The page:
German broadcaster RTL here reported how Northern Hemisphere snow mass has reached the highest level in years.
Image: Finnish Meteorological Institute
The Finnish Meteorological Institute (FMI) reports the total amount of snow in the northern hemisphere this winter season has been well above the long-term average from 1982 to 2012.
This will come as a surprise to Europeans, who have seen one of the mildest winters on record. According to RTL, “In those places where it was cold enough for snow at all, there was a lot of snow. The snow is meters high, higher than usual.”
Snow cover trending upwards since 1990
Looking at the northern Hemisphere snow cover charts from Rutgers University Global Snow Lab, northern hemisphere snow cover (area) has been on the rise since reaching a low in 1990.
Chart: Rutgers University Snow Lab.
Record-breaking snow across Montana and South Dakota
Meanwhile weather site Electroverse reports of “record breaking February snowfall” burying Montana and South Dakota. According to Electroverse, “The cold times are returning” due to reversing natural cycles.
Record Breaking February Snowfall Buries the U.S. States of Montana and South Dakota
7 responses to “Finnish Meteorological Institute Reports Northern Hemisphere Snow Mass “Highest Levels In Year”!”
The USA western states are reported at the site below.
I don’t think these are extremely accurate because sites are often remote and automated. I’m in Washington State and irrigators are happy. Site reports both median and mean (average).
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Earth’s orbital eccentricity has been declining for about 10k years now. The decline in eccentricity has historically resulted in the onset of a period of glaciation in the Northern Hemisphere.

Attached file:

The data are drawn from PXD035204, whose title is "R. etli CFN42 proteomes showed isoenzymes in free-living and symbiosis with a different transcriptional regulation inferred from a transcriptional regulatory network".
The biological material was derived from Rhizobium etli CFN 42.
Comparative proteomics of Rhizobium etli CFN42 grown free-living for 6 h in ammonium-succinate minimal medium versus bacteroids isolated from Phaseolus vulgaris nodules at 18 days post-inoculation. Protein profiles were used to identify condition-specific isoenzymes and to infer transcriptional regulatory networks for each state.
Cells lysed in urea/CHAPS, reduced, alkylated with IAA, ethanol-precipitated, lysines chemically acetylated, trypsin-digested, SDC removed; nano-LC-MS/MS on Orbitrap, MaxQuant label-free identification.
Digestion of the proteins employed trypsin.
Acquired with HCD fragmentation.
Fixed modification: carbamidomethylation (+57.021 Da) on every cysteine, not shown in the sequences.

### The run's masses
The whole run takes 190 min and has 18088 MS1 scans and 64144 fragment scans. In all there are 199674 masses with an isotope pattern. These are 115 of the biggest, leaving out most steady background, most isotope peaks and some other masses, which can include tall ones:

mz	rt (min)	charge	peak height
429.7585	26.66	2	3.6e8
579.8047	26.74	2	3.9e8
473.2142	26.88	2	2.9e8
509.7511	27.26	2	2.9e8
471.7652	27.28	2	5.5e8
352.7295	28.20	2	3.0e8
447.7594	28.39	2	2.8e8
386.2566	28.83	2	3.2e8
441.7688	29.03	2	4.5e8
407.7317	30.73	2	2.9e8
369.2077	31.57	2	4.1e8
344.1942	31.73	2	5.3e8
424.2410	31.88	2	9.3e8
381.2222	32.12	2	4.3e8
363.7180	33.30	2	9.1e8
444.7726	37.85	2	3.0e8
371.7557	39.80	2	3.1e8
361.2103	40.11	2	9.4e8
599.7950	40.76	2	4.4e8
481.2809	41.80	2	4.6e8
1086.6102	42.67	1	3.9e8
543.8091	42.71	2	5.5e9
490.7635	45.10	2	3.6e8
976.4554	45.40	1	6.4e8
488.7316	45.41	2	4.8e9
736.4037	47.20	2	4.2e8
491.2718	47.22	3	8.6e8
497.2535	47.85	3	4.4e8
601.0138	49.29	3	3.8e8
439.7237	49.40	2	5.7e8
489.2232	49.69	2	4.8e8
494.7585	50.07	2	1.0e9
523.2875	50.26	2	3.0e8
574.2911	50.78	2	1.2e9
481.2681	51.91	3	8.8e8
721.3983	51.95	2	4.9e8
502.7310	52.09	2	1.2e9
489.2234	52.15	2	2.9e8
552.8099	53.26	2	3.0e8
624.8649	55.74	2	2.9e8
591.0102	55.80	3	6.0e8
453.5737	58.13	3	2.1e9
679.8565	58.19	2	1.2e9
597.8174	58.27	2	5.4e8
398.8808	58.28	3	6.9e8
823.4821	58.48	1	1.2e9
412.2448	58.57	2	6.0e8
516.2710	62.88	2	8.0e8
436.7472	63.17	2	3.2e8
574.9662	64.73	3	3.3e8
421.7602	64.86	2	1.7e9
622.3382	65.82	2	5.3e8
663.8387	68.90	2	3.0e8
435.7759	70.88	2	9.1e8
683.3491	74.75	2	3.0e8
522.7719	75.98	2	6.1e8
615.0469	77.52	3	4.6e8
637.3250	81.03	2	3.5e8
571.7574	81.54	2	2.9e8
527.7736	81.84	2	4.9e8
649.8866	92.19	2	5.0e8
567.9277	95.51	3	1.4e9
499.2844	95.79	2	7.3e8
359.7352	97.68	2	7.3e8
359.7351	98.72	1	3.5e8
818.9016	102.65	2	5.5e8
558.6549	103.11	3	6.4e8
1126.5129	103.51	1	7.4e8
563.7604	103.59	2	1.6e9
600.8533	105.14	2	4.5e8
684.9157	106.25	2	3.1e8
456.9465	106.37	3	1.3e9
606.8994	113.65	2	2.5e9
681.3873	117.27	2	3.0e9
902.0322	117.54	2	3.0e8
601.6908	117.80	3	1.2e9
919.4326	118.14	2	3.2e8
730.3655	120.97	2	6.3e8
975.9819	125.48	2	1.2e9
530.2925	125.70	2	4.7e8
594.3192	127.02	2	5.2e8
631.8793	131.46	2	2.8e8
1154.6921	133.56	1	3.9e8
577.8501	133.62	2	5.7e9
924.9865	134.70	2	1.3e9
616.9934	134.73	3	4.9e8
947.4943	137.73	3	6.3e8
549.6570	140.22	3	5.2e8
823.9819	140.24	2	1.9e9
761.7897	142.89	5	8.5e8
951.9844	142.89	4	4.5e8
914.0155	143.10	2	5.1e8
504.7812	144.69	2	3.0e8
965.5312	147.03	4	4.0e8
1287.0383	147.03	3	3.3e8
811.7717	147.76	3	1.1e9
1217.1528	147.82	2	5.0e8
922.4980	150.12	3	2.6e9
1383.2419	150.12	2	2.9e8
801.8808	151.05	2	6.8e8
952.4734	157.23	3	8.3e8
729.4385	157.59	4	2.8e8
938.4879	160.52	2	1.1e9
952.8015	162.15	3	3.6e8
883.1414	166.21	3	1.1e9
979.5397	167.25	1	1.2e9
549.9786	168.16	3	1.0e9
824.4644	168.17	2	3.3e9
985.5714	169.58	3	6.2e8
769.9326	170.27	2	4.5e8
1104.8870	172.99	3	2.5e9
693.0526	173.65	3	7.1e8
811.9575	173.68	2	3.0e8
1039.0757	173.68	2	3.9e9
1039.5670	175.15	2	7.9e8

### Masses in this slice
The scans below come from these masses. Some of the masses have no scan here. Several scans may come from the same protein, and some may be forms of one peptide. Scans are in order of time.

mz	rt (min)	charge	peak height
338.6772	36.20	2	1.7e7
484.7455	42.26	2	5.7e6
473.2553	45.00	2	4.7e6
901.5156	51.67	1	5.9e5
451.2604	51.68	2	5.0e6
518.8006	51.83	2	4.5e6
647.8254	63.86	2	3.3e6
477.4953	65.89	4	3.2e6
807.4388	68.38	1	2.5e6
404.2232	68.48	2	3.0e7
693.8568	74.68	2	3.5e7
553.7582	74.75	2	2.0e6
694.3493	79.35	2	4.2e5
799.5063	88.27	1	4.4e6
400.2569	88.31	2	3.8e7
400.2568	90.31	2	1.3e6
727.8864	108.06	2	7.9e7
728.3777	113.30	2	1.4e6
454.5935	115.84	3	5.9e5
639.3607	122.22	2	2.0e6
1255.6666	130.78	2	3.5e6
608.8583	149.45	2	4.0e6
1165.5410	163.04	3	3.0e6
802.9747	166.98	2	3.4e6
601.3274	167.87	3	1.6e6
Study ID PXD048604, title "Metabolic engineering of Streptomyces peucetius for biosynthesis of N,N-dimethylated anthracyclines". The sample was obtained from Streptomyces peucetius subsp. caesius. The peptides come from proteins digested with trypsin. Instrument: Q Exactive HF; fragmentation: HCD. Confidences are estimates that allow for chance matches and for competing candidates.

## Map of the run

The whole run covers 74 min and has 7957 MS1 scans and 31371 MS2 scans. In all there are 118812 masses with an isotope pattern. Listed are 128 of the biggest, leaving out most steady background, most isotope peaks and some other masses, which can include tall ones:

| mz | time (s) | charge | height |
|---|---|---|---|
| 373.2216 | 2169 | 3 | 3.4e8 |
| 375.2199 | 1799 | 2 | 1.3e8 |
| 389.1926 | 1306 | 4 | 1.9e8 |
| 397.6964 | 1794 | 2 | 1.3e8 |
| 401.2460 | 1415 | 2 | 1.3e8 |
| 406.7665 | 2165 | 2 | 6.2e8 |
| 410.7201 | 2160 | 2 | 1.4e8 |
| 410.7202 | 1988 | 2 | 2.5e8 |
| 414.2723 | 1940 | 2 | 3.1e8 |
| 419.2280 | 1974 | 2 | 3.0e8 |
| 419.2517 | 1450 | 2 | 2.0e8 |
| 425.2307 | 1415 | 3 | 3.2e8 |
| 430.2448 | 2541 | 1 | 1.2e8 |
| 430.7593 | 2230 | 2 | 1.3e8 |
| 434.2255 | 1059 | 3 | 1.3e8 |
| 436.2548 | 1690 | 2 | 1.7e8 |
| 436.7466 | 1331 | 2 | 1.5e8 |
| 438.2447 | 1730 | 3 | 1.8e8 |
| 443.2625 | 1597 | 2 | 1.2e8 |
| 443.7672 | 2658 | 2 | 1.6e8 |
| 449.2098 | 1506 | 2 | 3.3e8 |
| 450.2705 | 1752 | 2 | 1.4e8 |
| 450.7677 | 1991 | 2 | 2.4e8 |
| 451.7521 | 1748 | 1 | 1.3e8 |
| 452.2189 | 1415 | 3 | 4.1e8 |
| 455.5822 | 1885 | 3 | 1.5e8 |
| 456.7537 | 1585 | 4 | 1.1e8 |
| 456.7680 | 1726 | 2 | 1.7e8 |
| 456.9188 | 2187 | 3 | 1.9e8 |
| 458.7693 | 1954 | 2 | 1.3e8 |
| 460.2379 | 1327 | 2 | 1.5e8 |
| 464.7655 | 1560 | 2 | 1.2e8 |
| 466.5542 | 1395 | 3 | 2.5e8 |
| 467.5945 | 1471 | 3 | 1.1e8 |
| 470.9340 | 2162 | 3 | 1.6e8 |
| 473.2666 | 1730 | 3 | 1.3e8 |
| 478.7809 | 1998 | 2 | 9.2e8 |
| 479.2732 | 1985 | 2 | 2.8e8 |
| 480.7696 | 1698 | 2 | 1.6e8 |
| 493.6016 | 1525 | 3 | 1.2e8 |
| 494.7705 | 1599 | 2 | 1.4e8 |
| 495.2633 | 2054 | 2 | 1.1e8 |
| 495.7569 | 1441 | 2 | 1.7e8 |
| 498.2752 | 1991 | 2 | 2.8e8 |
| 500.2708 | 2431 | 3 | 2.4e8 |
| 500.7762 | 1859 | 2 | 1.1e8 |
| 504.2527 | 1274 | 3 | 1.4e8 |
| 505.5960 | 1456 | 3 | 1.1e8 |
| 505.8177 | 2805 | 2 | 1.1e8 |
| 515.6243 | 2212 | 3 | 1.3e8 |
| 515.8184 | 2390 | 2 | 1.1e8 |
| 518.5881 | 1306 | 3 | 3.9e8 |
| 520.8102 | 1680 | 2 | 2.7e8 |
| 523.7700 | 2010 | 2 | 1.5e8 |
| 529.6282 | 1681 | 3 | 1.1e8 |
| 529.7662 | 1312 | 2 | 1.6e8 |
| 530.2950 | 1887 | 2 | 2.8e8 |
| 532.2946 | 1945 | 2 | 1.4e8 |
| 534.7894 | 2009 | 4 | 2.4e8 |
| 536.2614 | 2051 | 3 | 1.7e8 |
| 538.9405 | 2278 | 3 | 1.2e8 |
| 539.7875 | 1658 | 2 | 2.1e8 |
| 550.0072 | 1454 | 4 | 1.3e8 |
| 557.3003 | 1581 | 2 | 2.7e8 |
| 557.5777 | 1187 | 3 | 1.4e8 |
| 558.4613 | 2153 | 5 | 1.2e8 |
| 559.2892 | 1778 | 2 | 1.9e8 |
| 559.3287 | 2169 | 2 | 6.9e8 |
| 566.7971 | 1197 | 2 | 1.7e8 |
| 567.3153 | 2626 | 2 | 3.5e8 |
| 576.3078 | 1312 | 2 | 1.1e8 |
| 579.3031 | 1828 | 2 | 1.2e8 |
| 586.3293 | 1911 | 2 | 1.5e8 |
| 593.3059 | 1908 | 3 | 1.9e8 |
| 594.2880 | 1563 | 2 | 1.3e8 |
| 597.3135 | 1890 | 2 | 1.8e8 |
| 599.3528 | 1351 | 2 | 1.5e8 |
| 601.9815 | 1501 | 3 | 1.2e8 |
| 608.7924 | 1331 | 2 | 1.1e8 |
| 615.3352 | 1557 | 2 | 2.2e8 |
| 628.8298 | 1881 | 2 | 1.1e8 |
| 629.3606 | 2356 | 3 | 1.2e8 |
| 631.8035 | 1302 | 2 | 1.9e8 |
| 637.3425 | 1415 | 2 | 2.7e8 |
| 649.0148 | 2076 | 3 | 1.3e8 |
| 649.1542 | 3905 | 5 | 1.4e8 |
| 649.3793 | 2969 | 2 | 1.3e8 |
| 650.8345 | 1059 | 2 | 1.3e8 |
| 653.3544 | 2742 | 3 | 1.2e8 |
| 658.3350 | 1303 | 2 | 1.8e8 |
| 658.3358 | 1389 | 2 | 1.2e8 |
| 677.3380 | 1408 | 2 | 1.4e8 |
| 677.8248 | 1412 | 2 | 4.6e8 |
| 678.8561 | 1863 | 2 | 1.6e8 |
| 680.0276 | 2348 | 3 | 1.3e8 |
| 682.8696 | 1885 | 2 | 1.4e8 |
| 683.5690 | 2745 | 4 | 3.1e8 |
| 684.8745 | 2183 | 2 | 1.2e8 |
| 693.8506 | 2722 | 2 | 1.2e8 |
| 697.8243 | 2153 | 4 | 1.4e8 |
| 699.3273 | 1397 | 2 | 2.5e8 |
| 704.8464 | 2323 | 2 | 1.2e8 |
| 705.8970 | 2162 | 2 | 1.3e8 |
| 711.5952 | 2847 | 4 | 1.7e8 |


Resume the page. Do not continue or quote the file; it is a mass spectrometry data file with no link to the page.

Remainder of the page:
Those living in higher latitudes in the Northern Hemisphere should be concerned when the snow begins to accumulate causing the glaciers to expands. Slow snow melt from increasing snow mass results in greater solar reflection, which reduces total energy input to the NH. So snow accumulation results on a positive feedback that enhances cooling.
Rick – you can’t look just at eccentricity you also have to consider the Obliquity cycle changes in the inclination of the earth’s axis from 22.1 to 24.3 degrees and the Axial Precession.
This is a quote from a paper I have: The important thing to remember in terms of climatic change is that due to the length of the main cycle and the low eccentricity of the earth’s orbit, the eccentricity cycle results in an exceedingly small forcing. Or in other words the insolation changes due to eccentricity are very small by themselves. It is only through its effect on precession and obliquity that eccentricity becomes relevant.
From Nature Unbound I : The Glacial Cycle – judithcurry.com 2016/10/24 paper by Javier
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